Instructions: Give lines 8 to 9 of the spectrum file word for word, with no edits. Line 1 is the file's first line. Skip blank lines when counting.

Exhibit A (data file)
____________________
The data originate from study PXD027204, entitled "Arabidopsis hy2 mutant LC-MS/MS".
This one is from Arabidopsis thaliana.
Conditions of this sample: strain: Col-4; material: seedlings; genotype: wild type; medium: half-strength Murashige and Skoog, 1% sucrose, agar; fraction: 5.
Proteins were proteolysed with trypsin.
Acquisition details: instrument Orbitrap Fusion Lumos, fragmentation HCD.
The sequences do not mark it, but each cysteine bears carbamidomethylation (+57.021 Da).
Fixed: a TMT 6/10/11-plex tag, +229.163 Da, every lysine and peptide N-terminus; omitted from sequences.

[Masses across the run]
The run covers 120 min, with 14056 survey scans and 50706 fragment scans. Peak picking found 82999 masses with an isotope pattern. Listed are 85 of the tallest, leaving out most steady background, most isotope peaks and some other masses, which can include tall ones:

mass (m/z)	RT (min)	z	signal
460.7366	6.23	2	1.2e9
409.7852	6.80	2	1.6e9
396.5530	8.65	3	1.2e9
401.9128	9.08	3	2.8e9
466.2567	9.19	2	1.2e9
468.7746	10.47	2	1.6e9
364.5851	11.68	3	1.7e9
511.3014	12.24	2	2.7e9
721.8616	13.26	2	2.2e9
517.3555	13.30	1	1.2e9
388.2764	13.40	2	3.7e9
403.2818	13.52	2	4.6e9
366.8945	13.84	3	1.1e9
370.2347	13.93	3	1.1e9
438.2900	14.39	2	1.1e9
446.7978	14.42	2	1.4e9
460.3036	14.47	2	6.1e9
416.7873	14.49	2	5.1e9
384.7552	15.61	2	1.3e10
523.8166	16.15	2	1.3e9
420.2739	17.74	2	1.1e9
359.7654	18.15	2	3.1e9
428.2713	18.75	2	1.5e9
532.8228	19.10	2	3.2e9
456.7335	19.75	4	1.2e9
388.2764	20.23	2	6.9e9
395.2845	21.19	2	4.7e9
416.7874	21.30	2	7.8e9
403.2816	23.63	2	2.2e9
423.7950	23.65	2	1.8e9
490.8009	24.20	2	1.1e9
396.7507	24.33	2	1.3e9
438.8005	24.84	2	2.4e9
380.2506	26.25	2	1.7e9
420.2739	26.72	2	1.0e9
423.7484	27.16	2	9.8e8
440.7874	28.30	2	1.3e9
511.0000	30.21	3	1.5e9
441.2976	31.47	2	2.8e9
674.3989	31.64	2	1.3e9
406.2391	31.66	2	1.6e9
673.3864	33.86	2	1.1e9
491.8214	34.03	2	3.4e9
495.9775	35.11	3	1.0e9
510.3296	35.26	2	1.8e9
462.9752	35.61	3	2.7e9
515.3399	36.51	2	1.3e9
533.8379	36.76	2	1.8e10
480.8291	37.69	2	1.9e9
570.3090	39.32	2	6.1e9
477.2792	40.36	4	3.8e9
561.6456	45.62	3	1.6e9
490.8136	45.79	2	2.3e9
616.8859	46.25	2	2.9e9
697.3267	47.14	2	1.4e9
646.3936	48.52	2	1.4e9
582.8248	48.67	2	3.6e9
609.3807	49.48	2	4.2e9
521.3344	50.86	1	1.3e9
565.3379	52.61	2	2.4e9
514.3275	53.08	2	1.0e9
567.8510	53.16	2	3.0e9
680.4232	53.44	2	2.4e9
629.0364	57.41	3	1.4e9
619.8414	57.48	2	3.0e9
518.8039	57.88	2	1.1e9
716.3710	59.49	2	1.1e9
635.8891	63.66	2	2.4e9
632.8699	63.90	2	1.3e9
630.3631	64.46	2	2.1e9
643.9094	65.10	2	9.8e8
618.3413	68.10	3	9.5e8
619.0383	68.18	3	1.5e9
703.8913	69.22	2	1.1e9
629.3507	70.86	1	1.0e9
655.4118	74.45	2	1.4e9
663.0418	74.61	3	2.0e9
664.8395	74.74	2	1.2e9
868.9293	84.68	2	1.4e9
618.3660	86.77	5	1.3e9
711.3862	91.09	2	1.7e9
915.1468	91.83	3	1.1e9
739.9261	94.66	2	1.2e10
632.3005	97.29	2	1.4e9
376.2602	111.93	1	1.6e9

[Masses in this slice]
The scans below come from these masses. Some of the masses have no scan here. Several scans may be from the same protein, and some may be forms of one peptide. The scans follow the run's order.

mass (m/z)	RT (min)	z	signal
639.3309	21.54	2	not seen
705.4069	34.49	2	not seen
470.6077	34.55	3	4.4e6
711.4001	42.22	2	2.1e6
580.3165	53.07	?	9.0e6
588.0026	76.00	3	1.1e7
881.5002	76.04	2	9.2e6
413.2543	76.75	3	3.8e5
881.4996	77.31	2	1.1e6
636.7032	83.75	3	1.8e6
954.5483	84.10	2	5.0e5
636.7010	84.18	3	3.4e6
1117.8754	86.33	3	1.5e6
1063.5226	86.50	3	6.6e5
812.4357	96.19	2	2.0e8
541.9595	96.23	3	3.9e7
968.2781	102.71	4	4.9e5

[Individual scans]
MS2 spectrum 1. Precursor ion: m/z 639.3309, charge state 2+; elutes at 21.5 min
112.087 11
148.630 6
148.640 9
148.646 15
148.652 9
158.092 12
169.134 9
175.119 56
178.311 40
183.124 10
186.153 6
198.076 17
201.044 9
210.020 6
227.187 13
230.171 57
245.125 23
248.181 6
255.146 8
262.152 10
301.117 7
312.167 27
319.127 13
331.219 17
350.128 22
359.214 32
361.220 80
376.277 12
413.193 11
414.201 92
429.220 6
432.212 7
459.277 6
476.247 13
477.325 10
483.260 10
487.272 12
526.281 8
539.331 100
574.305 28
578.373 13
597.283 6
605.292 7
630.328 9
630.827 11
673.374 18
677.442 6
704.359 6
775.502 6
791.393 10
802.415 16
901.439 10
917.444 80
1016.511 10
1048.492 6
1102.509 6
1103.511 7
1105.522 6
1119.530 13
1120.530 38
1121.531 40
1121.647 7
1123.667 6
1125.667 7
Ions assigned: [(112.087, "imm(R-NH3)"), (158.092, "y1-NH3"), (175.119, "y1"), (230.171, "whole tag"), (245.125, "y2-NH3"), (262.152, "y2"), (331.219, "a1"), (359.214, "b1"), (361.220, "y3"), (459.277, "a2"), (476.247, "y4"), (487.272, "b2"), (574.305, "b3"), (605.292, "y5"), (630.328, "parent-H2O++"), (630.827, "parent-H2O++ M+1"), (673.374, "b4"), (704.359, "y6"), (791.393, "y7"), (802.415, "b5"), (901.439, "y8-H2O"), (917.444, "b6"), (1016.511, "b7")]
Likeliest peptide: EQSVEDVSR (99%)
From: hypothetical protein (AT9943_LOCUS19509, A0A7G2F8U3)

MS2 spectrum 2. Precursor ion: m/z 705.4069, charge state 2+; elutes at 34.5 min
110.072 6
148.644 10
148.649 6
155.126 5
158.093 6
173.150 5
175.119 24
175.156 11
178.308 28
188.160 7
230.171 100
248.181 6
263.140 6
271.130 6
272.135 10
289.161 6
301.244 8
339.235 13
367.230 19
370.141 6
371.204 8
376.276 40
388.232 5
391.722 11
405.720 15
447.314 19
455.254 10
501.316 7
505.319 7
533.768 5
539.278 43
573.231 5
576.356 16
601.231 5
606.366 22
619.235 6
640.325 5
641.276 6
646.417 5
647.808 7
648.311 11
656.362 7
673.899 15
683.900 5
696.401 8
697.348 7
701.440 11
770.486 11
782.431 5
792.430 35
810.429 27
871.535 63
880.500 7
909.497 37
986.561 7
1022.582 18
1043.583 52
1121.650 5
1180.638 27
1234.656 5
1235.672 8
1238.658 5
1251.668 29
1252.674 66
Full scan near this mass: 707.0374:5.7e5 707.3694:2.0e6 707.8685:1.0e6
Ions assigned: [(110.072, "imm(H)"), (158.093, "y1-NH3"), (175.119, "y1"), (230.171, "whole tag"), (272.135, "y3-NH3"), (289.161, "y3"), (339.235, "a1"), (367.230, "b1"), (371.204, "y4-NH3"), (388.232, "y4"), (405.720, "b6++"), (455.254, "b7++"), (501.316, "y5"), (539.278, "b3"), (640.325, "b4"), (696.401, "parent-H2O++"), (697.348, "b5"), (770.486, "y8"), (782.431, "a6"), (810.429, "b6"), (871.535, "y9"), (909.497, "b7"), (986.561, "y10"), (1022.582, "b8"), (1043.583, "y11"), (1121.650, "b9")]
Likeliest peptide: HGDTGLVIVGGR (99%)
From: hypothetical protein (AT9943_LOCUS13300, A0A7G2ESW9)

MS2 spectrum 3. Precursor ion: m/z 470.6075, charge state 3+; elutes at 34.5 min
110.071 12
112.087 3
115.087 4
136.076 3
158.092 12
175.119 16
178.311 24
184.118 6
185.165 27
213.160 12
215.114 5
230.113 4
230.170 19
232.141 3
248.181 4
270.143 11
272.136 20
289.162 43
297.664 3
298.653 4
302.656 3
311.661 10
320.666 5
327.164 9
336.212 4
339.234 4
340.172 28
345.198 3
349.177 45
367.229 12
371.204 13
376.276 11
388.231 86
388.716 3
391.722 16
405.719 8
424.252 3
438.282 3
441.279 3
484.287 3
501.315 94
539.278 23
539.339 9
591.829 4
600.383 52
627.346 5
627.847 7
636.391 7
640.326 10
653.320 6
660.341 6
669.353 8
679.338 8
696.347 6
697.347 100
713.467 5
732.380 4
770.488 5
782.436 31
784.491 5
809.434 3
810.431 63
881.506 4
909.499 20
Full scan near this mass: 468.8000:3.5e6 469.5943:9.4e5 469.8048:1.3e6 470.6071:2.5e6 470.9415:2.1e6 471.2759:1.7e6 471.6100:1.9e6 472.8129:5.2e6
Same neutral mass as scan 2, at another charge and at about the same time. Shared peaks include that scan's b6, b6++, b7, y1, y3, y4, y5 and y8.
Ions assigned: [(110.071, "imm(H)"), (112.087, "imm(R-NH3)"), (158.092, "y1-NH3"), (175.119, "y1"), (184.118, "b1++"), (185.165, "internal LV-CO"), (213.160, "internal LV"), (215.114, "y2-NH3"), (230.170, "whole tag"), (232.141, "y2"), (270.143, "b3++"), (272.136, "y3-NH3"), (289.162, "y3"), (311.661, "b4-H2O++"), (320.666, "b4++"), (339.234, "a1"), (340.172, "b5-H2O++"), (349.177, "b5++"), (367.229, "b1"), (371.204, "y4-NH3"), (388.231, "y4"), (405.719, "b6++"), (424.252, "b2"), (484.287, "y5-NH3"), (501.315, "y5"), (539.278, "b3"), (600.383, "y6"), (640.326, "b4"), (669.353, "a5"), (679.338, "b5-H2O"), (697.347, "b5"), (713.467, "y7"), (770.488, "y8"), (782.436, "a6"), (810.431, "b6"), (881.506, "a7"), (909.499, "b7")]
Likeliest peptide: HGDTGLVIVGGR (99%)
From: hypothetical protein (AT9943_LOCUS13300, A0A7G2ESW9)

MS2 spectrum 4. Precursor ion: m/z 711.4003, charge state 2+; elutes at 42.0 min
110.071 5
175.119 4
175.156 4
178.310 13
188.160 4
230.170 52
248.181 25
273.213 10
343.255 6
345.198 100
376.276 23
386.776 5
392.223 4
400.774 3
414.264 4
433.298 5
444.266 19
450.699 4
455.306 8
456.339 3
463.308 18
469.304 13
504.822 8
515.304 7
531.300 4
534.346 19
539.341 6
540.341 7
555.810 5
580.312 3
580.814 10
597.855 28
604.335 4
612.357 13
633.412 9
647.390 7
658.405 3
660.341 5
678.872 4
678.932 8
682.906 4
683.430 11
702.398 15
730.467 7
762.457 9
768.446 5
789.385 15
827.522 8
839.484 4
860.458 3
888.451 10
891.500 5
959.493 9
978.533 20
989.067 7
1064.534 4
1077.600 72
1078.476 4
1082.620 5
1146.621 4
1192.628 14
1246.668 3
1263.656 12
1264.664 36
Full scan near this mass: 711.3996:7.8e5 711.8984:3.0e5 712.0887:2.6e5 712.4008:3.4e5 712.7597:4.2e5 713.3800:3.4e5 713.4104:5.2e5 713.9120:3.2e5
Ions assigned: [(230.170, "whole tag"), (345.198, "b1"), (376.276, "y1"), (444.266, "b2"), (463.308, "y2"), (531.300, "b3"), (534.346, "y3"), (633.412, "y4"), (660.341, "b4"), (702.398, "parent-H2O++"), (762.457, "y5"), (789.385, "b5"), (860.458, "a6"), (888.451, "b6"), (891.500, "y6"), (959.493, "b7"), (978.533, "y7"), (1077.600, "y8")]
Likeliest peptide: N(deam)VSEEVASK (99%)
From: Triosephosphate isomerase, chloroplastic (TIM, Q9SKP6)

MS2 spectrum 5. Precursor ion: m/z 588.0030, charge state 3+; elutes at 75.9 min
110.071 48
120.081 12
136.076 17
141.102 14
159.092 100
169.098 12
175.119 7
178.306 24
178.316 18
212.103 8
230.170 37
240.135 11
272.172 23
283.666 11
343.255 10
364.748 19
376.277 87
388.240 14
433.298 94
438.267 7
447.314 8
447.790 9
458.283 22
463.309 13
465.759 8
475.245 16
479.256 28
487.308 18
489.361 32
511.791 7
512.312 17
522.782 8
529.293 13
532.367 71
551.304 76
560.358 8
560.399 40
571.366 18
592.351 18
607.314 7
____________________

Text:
[Masses across the run]
The run covers 120 min, with 14056 survey scans and 50706 fragment scans. Peak picking found 82999 masses with an isotope pattern. Listed are 85 of the tallest, leaving out most steady background, most isotope peaks and some other masses, which can include tall ones: